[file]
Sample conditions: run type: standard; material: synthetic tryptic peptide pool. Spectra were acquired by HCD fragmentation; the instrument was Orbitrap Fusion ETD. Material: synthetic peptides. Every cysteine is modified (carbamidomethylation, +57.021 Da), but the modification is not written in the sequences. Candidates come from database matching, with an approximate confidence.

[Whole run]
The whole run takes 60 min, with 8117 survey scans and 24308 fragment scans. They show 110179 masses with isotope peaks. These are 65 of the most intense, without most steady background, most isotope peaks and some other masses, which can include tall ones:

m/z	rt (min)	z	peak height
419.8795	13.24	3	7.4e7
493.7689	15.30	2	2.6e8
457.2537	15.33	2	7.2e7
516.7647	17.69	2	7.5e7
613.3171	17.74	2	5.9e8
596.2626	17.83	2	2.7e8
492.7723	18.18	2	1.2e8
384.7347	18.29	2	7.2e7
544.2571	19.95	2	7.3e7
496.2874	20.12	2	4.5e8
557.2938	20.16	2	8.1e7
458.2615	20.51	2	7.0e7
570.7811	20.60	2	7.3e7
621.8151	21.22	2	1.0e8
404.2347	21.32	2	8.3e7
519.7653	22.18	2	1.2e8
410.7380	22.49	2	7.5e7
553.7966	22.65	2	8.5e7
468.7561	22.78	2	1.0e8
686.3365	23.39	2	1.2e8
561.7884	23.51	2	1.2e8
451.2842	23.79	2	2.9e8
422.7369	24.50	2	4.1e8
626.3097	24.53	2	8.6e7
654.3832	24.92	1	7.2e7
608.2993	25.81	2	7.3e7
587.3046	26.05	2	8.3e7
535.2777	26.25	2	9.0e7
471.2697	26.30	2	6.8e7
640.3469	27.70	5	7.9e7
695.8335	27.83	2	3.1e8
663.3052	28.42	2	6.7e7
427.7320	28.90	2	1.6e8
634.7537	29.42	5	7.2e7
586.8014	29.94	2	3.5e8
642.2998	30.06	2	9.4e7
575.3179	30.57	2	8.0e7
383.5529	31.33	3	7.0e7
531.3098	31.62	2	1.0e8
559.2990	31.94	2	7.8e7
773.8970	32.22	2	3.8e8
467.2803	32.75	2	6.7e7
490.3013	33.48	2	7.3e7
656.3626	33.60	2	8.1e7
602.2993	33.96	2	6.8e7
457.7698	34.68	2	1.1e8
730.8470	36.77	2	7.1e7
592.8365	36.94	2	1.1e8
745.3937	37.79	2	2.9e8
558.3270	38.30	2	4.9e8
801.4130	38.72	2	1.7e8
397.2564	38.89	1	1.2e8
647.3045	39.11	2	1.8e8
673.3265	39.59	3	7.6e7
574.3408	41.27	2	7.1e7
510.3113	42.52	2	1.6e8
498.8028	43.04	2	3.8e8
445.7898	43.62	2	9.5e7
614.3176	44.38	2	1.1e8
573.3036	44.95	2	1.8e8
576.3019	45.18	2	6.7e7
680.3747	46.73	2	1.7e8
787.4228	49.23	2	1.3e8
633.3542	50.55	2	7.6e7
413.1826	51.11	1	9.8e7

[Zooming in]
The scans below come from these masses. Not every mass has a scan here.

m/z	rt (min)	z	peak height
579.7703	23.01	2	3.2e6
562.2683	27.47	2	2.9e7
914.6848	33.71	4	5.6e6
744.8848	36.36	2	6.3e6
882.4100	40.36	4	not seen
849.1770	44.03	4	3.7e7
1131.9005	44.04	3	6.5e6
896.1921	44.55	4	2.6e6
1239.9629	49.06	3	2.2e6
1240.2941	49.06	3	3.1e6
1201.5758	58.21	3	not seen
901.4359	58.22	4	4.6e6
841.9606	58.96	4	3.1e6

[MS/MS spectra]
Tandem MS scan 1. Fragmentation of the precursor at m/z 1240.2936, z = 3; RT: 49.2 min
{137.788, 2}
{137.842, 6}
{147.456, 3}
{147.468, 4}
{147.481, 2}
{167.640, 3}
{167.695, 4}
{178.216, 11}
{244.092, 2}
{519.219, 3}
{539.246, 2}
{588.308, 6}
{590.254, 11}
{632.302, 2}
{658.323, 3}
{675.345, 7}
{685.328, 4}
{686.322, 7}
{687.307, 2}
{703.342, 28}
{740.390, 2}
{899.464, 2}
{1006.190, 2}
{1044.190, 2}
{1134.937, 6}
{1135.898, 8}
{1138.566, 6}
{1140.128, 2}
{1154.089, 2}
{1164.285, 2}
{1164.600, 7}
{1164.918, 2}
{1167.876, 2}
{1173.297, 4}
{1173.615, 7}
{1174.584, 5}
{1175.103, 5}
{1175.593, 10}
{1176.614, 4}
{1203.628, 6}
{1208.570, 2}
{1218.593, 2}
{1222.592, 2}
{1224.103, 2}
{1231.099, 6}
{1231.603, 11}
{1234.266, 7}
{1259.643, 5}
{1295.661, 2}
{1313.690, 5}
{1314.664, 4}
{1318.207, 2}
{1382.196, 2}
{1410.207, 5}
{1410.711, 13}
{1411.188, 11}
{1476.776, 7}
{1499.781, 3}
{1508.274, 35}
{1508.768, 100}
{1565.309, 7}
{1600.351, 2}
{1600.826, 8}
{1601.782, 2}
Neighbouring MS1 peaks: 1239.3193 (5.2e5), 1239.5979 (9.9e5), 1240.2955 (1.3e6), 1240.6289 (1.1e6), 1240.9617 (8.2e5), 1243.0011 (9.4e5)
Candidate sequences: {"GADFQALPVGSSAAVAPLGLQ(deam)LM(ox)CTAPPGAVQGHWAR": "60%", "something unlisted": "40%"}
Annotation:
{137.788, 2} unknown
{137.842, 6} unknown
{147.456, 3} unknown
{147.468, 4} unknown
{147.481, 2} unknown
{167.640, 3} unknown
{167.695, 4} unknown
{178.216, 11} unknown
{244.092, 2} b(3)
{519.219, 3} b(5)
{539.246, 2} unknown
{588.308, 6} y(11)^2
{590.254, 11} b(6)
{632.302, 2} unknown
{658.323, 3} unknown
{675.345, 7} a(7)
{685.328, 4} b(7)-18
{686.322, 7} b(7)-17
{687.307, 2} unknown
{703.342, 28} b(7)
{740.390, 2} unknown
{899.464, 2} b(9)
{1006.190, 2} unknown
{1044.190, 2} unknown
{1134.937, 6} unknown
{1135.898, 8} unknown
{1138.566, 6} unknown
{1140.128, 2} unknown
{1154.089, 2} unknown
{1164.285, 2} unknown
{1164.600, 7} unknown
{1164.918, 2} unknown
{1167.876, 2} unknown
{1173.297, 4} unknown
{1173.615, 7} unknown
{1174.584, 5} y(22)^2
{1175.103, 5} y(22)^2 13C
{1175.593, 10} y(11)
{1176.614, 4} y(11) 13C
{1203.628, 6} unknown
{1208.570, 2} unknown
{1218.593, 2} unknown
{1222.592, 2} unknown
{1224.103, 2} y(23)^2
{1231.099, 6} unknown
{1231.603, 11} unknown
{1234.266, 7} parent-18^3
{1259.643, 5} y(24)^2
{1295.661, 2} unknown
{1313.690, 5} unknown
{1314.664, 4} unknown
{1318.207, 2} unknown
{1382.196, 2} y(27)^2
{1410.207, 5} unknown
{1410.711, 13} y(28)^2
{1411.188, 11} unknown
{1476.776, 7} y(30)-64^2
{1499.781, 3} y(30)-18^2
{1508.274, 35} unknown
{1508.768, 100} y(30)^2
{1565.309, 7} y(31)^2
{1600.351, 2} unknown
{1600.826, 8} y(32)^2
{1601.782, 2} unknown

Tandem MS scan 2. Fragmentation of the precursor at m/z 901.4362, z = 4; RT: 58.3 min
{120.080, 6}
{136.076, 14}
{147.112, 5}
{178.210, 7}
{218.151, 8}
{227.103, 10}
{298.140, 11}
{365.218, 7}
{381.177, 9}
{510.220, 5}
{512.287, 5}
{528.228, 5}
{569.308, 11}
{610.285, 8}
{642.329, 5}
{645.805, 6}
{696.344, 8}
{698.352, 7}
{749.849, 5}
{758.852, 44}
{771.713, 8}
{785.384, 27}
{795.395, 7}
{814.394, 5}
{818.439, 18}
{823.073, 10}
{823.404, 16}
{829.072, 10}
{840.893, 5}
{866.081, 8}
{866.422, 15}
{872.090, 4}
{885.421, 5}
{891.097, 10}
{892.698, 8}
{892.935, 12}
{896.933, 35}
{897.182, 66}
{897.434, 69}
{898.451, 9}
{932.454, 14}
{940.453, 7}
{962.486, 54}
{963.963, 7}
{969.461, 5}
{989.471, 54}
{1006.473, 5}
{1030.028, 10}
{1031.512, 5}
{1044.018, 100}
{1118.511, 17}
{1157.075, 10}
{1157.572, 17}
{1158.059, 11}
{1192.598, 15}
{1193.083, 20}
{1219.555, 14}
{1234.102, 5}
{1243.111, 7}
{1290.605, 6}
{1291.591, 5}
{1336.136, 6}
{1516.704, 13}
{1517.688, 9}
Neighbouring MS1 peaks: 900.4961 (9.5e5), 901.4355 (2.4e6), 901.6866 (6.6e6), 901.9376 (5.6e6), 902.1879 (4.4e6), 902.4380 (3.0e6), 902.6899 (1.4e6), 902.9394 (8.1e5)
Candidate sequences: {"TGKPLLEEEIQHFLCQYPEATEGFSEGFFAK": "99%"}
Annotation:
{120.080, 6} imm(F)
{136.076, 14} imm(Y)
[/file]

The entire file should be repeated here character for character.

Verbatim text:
Sample conditions: run type: standard; material: synthetic tryptic peptide pool. Spectra were acquired by HCD fragmentation; the instrument was Orbitrap Fusion ETD. Material: synthetic peptides. Every cysteine is modified (carbamidomethylation, +57.021 Da), but the modification is not written in the sequences. Candidates come from database matching, with an approximate confidence.

[Whole run]
The whole run takes 60 min, with 8117 survey scans and 24308 fragment scans. They show 110179 masses with isotope peaks. These are 65 of the most intense, without most steady background, most isotope peaks and some other masses, which can include tall ones:

m/z	rt (min)	z	peak height
419.8795	13.24	3	7.4e7
493.7689	15.30	2	2.6e8
457.2537	15.33	2	7.2e7
516.7647	17.69	2	7.5e7
613.3171	17.74	2	5.9e8
596.2626	17.83	2	2.7e8
492.7723	18.18	2	1.2e8
384.7347	18.29	2	7.2e7
544.2571	19.95	2	7.3e7
496.2874	20.12	2	4.5e8
557.2938	20.16	2	8.1e7
458.2615	20.51	2	7.0e7
570.7811	20.60	2	7.3e7
621.8151	21.22	2	1.0e8
404.2347	21.32	2	8.3e7
519.7653	22.18	2	1.2e8
410.7380	22.49	2	7.5e7
553.7966	22.65	2	8.5e7
468.7561	22.78	2	1.0e8
686.3365	23.39	2	1.2e8
561.7884	23.51	2	1.2e8
451.2842	23.79	2	2.9e8
422.7369	24.50	2	4.1e8
626.3097	24.53	2	8.6e7
654.3832	24.92	1	7.2e7
608.2993	25.81	2	7.3e7
587.3046	26.05	2	8.3e7
535.2777	26.25	2	9.0e7
471.2697	26.30	2	6.8e7
640.3469	27.70	5	7.9e7
695.8335	27.83	2	3.1e8
663.3052	28.42	2	6.7e7
427.7320	28.90	2	1.6e8
634.7537	29.42	5	7.2e7
586.8014	29.94	2	3.5e8
642.2998	30.06	2	9.4e7
575.3179	30.57	2	8.0e7
383.5529	31.33	3	7.0e7
531.3098	31.62	2	1.0e8
559.2990	31.94	2	7.8e7
773.8970	32.22	2	3.8e8
467.2803	32.75	2	6.7e7
490.3013	33.48	2	7.3e7
656.3626	33.60	2	8.1e7
602.2993	33.96	2	6.8e7
457.7698	34.68	2	1.1e8
730.8470	36.77	2	7.1e7
592.8365	36.94	2	1.1e8
745.3937	37.79	2	2.9e8
558.3270	38.30	2	4.9e8
801.4130	38.72	2	1.7e8
397.2564	38.89	1	1.2e8
647.3045	39.11	2	1.8e8
673.3265	39.59	3	7.6e7
574.3408	41.27	2	7.1e7
510.3113	42.52	2	1.6e8
498.8028	43.04	2	3.8e8
445.7898	43.62	2	9.5e7
614.3176	44.38	2	1.1e8
573.3036	44.95	2	1.8e8
576.3019	45.18	2	6.7e7
680.3747	46.73	2	1.7e8
787.4228	49.23	2	1.3e8
633.3542	50.55	2	7.6e7
413.1826	51.11	1	9.8e7

[Zooming in]
The scans below come from these masses. Not every mass has a scan here.

m/z	rt (min)	z	peak height
579.7703	23.01	2	3.2e6
562.2683	27.47	2	2.9e7
914.6848	33.71	4	5.6e6
744.8848	36.36	2	6.3e6
882.4100	40.36	4	not seen
849.1770	44.03	4	3.7e7
1131.9005	44.04	3	6.5e6
896.1921	44.55	4	2.6e6
1239.9629	49.06	3	2.2e6
1240.2941	49.06	3	3.1e6
1201.5758	58.21	3	not seen
901.4359	58.22	4	4.6e6
841.9606	58.96	4	3.1e6

[MS/MS spectra]
Tandem MS scan 1. Fragmentation of the precursor at m/z 1240.2936, z = 3; RT: 49.2 min
{137.788, 2}
{137.842, 6}
{147.456, 3}
{147.468, 4}
{147.481, 2}
{167.640, 3}
{167.695, 4}
{178.216, 11}
{244.092, 2}
{519.219, 3}
{539.246, 2}
{588.308, 6}
{590.254, 11}
{632.302, 2}
{658.323, 3}
{675.345, 7}
{685.328, 4}
{686.322, 7}
{687.307, 2}
{703.342, 28}
{740.390, 2}
{899.464, 2}
{1006.190, 2}
{1044.190, 2}
{1134.937, 6}
{1135.898, 8}
{1138.566, 6}
{1140.128, 2}
{1154.089, 2}
{1164.285, 2}
{1164.600, 7}
{1164.918, 2}
{1167.876, 2}
{1173.297, 4}
{1173.615, 7}
{1174.584, 5}
{1175.103, 5}
{1175.593, 10}
{1176.614, 4}
{1203.628, 6}
{1208.570, 2}
{1218.593, 2}
{1222.592, 2}
{1224.103, 2}
{1231.099, 6}
{1231.603, 11}
{1234.266, 7}
{1259.643, 5}
{1295.661, 2}
{1313.690, 5}
{1314.664, 4}
{1318.207, 2}
{1382.196, 2}
{1410.207, 5}
{1410.711, 13}
{1411.188, 11}
{1476.776, 7}
{1499.781, 3}
{1508.274, 35}
{1508.768, 100}
{1565.309, 7}
{1600.351, 2}
{1600.826, 8}
{1601.782, 2}
Neighbouring MS1 peaks: 1239.3193 (5.2e5), 1239.5979 (9.9e5), 1240.2955 (1.3e6), 1240.6289 (1.1e6), 1240.9617 (8.2e5), 1243.0011 (9.4e5)
Candidate sequences: {"GADFQALPVGSSAAVAPLGLQ(deam)LM(ox)CTAPPGAVQGHWAR": "60%", "something unlisted": "40%"}
Annotation:
{137.788, 2} unknown
{137.842, 6} unknown
{147.456, 3} unknown
{147.468, 4} unknown
{147.481, 2} unknown
{167.640, 3} unknown
{167.695, 4} unknown
{178.216, 11} unknown
{244.092, 2} b(3)
{519.219, 3} b(5)
{539.246, 2} unknown
{588.308, 6} y(11)^2
{590.254, 11} b(6)
{632.302, 2} unknown
{658.323, 3} unknown
{675.345, 7} a(7)
{685.328, 4} b(7)-18
{686.322, 7} b(7)-17
{687.307, 2} unknown
{703.342, 28} b(7)
{740.390, 2} unknown
{899.464, 2} b(9)
{1006.190, 2} unknown
{1044.190, 2} unknown
{1134.937, 6} unknown
{1135.898, 8} unknown
{1138.566, 6} unknown
{1140.128, 2} unknown
{1154.089, 2} unknown
{1164.285, 2} unknown
{1164.600, 7} unknown
{1164.918, 2} unknown
{1167.876, 2} unknown
{1173.297, 4} unknown
{1173.615, 7} unknown
{1174.584, 5} y(22)^2
{1175.103, 5} y(22)^2 13C
{1175.593, 10} y(11)
{1176.614, 4} y(11) 13C
{1203.628, 6} unknown
{1208.570, 2} unknown
{1218.593, 2} unknown
{1222.592, 2} unknown
{1224.103, 2} y(23)^2
{1231.099, 6} unknown
{1231.603, 11} unknown
{1234.266, 7} parent-18^3
{1259.643, 5} y(24)^2
{1295.661, 2} unknown
{1313.690, 5} unknown
{1314.664, 4} unknown
{1318.207, 2} unknown
{1382.196, 2} y(27)^2
{1410.207, 5} unknown
{1410.711, 13} y(28)^2
{1411.188, 11} unknown
{1476.776, 7} y(30)-64^2
{1499.781, 3} y(30)-18^2
{1508.274, 35} unknown
{1508.768, 100} y(30)^2
{1565.309, 7} y(31)^2
{1600.351, 2} unknown
{1600.826, 8} y(32)^2
{1601.782, 2} unknown

Tandem MS scan 2. Fragmentation of the precursor at m/z 901.4362, z = 4; RT: 58.3 min
{120.080, 6}
{136.076, 14}
{147.112, 5}
{178.210, 7}
{218.151, 8}
{227.103, 10}
{298.140, 11}
{365.218, 7}
{381.177, 9}
{510.220, 5}
{512.287, 5}
{528.228, 5}
{569.308, 11}
{610.285, 8}
{642.329, 5}
{645.805, 6}
{696.344, 8}
{698.352, 7}
{749.849, 5}
{758.852, 44}
{771.713, 8}
{785.384, 27}
{795.395, 7}
{814.394, 5}
{818.439, 18}
{823.073, 10}
{823.404, 16}
{829.072, 10}
{840.893, 5}
{866.081, 8}
{866.422, 15}
{872.090, 4}
{885.421, 5}
{891.097, 10}
{892.698, 8}
{892.935, 12}
{896.933, 35}
{897.182, 66}
{897.434, 69}
{898.451, 9}
{932.454, 14}
{940.453, 7}
{962.486, 54}
{963.963, 7}
{969.461, 5}
{989.471, 54}
{1006.473, 5}
{1030.028, 10}
{1031.512, 5}
{1044.018, 100}
{1118.511, 17}
{1157.075, 10}
{1157.572, 17}
{1158.059, 11}
{1192.598, 15}
{1193.083, 20}
{1219.555, 14}
{1234.102, 5}
{1243.111, 7}
{1290.605, 6}
{1291.591, 5}
{1336.136, 6}
{1516.704, 13}
{1517.688, 9}
Neighbouring MS1 peaks: 900.4961 (9.5e5), 901.4355 (2.4e6), 901.6866 (6.6e6), 901.9376 (5.6e6), 902.1879 (4.4e6), 902.4380 (3.0e6), 902.6899 (1.4e6), 902.9394 (8.1e5)
Candidate sequences: {"TGKPLLEEEIQHFLCQYPEATEGFSEGFFAK": "99%"}
Annotation:
{120.080, 6} imm(F)
{136.076, 14} imm(Y)